While MVHS’s regional healthcare campus in Downtown Utica represents the future, it also presents a unique opportunity to connect to the origins of those hospitals that have come together to enhance the community’s well-being. How the project can honor the community’s history, even as it focuses on the future, has been lost in the discussion about #mvhsdowntown.
Consider the following:
MVHS brings together three hospitals: St. Elizabeth, St. Luke’s and Faxton (and, by extension, other preceding institutions: the Children’s Hospital, Utica Memorial Hospital, and others). Interestingly, the building of a new healthcare campus on Columbia and Lafayette streets represents a return to the historical roots of all three.
St. Elizabeth, Utica’s first private hospital, began in 1866 when a Franciscan nun, Mother Bernardina, admitted the first patient to a Columbia Street house. That signature event was followed by decades of expansion, with the opening of additional buildings on Columbia Street (Above, an undated photo of the hospital on Columbia). Eventually, the hospital outgrew its location, and the beginnings of the current St. Elizabeth campus were completed in 1915 on Genesee Street, on acreage located at that time in New Hartford.
St. Luke’s also started on Columbia Street, when Truman K. Butler donated a building under construction to the institution that opened in 1869 as St. Luke’s Home, which was founded by Grace Church parishioners to be a home for elderly women. In 1872, St. Luke’s Home added a second building and admitted its first patient. Growth and expansion prompted its relocation, first to Whitesboro Street in 1905, and, in 1957, to its current Champlin Avenue campus.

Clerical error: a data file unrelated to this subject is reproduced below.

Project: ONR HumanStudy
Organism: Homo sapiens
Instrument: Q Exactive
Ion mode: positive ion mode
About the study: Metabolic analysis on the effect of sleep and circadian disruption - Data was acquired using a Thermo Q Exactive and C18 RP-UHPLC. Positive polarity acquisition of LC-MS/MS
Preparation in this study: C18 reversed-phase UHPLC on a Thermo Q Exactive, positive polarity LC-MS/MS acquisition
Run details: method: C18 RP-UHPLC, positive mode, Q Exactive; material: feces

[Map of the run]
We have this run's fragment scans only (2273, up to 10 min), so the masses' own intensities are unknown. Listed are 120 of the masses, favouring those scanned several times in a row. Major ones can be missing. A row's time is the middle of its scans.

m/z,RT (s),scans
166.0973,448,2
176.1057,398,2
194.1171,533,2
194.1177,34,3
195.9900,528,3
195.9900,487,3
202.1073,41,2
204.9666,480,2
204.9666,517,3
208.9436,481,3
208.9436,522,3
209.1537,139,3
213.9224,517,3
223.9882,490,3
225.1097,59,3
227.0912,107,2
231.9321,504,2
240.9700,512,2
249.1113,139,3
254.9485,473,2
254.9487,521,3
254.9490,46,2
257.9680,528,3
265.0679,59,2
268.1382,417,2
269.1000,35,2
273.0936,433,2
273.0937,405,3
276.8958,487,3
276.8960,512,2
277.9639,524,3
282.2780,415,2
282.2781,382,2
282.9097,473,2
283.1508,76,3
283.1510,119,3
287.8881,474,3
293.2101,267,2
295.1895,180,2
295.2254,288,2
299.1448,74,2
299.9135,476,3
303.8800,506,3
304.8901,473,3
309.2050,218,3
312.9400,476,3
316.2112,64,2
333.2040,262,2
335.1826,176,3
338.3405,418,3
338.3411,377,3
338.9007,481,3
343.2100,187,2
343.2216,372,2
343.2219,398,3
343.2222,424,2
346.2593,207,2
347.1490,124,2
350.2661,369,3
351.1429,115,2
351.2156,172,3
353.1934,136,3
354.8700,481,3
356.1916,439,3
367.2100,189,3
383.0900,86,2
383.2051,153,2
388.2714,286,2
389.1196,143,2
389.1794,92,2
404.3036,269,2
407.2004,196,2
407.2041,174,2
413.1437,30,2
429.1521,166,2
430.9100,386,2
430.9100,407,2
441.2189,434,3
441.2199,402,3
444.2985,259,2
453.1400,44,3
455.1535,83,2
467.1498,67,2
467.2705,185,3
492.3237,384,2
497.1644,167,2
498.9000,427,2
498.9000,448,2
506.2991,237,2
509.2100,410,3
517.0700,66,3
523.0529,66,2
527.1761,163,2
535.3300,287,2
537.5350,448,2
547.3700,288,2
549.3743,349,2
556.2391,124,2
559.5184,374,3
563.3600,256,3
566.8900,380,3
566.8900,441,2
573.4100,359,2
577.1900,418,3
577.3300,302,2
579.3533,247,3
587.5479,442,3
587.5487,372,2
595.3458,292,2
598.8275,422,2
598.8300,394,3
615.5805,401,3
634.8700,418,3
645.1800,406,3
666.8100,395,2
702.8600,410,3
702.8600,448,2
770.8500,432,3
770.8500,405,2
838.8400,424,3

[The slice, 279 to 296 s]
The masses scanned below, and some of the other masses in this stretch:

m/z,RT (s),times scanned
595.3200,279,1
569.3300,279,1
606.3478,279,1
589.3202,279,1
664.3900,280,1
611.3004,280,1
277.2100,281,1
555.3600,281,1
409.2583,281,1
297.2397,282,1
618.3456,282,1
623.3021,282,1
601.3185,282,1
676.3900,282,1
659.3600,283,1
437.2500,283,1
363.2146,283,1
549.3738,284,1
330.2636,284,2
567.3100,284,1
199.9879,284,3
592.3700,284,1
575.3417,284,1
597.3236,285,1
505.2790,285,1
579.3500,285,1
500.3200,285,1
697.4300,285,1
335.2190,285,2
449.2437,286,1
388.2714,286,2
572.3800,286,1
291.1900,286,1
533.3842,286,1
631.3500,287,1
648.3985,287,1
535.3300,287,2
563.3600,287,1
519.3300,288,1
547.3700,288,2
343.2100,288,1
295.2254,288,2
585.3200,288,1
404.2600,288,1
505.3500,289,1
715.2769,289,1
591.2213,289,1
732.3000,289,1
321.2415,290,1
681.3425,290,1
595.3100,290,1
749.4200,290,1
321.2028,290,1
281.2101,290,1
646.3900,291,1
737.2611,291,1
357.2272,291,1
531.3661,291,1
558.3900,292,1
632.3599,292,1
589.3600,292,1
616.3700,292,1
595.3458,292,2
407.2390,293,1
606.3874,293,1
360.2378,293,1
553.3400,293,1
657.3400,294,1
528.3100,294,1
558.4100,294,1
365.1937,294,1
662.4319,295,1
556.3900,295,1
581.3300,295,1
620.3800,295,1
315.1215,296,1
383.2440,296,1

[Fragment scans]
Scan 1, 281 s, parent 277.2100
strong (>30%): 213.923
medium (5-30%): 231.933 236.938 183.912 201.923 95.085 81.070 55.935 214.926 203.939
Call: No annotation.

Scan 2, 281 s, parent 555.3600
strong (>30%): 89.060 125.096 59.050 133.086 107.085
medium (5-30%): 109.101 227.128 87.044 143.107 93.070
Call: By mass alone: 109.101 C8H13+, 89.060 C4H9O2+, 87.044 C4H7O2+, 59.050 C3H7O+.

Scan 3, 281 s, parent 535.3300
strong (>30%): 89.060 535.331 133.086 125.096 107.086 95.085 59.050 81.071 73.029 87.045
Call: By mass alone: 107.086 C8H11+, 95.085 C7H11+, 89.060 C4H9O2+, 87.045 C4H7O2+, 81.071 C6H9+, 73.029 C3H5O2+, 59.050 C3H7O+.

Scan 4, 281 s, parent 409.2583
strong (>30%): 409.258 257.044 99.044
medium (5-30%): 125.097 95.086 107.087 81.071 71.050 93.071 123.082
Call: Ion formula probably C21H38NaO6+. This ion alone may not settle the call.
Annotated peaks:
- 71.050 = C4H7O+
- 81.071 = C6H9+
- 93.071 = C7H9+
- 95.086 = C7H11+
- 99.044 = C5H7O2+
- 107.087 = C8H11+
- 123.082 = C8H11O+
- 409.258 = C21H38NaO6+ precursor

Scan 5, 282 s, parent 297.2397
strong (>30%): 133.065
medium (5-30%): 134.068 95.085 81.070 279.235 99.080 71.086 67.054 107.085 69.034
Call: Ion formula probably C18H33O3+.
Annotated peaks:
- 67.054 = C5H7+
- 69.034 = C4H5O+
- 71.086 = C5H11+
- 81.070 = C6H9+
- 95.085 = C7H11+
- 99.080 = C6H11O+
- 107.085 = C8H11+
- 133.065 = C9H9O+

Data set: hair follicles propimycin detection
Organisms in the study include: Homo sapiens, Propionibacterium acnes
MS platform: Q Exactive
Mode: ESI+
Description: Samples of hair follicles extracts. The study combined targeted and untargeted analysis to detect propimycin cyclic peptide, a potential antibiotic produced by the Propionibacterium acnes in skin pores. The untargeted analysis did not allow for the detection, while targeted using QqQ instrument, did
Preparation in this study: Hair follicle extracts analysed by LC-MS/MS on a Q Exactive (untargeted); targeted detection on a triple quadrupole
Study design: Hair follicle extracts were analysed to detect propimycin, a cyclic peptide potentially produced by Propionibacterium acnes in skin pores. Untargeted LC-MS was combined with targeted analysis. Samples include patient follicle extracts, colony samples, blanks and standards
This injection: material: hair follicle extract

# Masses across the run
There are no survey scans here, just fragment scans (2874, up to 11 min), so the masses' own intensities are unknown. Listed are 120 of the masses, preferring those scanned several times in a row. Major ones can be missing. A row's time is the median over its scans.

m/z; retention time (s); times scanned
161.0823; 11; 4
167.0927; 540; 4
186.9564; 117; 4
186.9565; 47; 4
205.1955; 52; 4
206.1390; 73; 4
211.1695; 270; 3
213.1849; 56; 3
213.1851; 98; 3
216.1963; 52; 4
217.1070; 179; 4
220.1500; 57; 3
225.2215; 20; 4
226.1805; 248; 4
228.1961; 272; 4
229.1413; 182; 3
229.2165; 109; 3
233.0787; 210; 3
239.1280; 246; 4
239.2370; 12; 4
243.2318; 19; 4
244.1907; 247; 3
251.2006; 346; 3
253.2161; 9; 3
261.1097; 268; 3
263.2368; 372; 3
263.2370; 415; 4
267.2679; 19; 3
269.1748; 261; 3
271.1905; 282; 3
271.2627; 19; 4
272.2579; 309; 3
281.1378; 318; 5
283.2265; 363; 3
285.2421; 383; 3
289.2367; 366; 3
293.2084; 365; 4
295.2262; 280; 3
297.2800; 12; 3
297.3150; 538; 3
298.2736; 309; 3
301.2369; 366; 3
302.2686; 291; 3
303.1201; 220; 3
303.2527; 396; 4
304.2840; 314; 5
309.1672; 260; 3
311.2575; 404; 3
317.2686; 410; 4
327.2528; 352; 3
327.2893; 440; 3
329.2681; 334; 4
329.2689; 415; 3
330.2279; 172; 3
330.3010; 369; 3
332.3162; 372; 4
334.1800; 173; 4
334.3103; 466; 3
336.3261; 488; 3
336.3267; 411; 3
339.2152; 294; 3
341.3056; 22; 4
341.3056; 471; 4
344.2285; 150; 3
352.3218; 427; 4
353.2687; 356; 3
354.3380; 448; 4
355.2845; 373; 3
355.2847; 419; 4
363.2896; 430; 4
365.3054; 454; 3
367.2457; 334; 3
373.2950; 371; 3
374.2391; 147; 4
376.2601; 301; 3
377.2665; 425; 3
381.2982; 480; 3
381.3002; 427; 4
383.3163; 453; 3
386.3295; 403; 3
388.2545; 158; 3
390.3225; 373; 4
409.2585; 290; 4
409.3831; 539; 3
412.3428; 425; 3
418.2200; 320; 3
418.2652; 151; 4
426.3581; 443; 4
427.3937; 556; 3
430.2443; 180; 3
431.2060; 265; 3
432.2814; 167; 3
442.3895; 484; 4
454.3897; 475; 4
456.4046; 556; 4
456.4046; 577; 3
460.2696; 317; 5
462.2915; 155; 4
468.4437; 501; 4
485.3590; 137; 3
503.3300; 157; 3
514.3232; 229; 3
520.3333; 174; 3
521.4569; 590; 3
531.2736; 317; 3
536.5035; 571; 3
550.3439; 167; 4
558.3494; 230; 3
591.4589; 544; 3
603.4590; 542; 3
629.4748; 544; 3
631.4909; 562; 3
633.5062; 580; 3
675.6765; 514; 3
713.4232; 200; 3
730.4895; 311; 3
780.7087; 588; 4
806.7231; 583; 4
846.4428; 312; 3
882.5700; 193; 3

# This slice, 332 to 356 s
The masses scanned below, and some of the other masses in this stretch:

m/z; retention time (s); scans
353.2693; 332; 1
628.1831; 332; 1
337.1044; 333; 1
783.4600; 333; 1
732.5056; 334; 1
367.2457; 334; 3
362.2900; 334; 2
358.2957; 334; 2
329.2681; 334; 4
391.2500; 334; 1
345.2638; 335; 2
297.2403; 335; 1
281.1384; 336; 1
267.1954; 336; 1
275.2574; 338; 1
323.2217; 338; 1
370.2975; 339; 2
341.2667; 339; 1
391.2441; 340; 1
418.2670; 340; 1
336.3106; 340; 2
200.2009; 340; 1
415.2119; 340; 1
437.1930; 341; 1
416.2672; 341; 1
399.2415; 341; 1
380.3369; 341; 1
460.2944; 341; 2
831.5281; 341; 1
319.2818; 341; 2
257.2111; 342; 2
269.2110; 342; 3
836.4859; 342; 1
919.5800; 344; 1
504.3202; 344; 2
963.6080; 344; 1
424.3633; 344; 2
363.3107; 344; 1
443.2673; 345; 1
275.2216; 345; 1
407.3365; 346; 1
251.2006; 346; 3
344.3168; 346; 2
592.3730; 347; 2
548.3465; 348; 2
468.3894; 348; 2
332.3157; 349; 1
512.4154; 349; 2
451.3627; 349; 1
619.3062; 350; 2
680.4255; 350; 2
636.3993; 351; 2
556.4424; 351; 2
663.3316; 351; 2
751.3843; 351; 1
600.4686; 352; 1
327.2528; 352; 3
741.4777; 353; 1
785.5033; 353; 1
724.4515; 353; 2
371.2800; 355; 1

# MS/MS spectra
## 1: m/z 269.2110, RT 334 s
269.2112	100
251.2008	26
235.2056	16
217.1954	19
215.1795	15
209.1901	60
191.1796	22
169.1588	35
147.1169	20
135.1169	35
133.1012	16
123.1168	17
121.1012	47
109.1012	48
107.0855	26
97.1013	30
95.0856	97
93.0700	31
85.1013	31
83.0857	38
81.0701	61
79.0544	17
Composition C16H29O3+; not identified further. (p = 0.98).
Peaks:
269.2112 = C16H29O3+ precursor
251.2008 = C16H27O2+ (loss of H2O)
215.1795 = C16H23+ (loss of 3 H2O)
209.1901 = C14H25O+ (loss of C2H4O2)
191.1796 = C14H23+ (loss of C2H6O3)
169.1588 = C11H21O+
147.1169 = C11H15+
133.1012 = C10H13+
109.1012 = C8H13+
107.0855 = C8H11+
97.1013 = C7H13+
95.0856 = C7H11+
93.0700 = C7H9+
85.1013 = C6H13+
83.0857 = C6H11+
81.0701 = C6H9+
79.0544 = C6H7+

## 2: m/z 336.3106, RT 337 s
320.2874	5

Faxton Hospital’s founder and benefactor, Theodore S. Faxton, is a part of Lafayette Street’s history—although the institution that bears his name did not start there. Born in Massachusetts as Theodore Saxton Faxon (he was the first in the family to insert the “t”), Faxton came to the Utica area in the early 1800s. As a young man, he was a stagecoach driver; and, in 1825, Faxton drove the Marquis de Lafayette’s ceremonial coach at the head of a great procession from Whitesboro to Utica—down what had been called Rome Street until Lafayette’s historic visit prompted its renaming. Later in life, having succeeded in several business enterprises, Faxton lived in a grand house at the corner of Lafayette Street and Broadway; thanks to his generosity, Faxton Hospital was established on Sunset Avenue in 1875.
None of the Columbia-Lafayette street buildings described above remain—Faxton’s mansion, for example, was demolished in the early 1900s—but the project now under development will build on their pioneering 19th-century work, as the new MVHS serves our region’s 21st-century healthcare needs.
A vision for the community’s future that honors the city’s healthcare history—that’s #mvhsdowntown.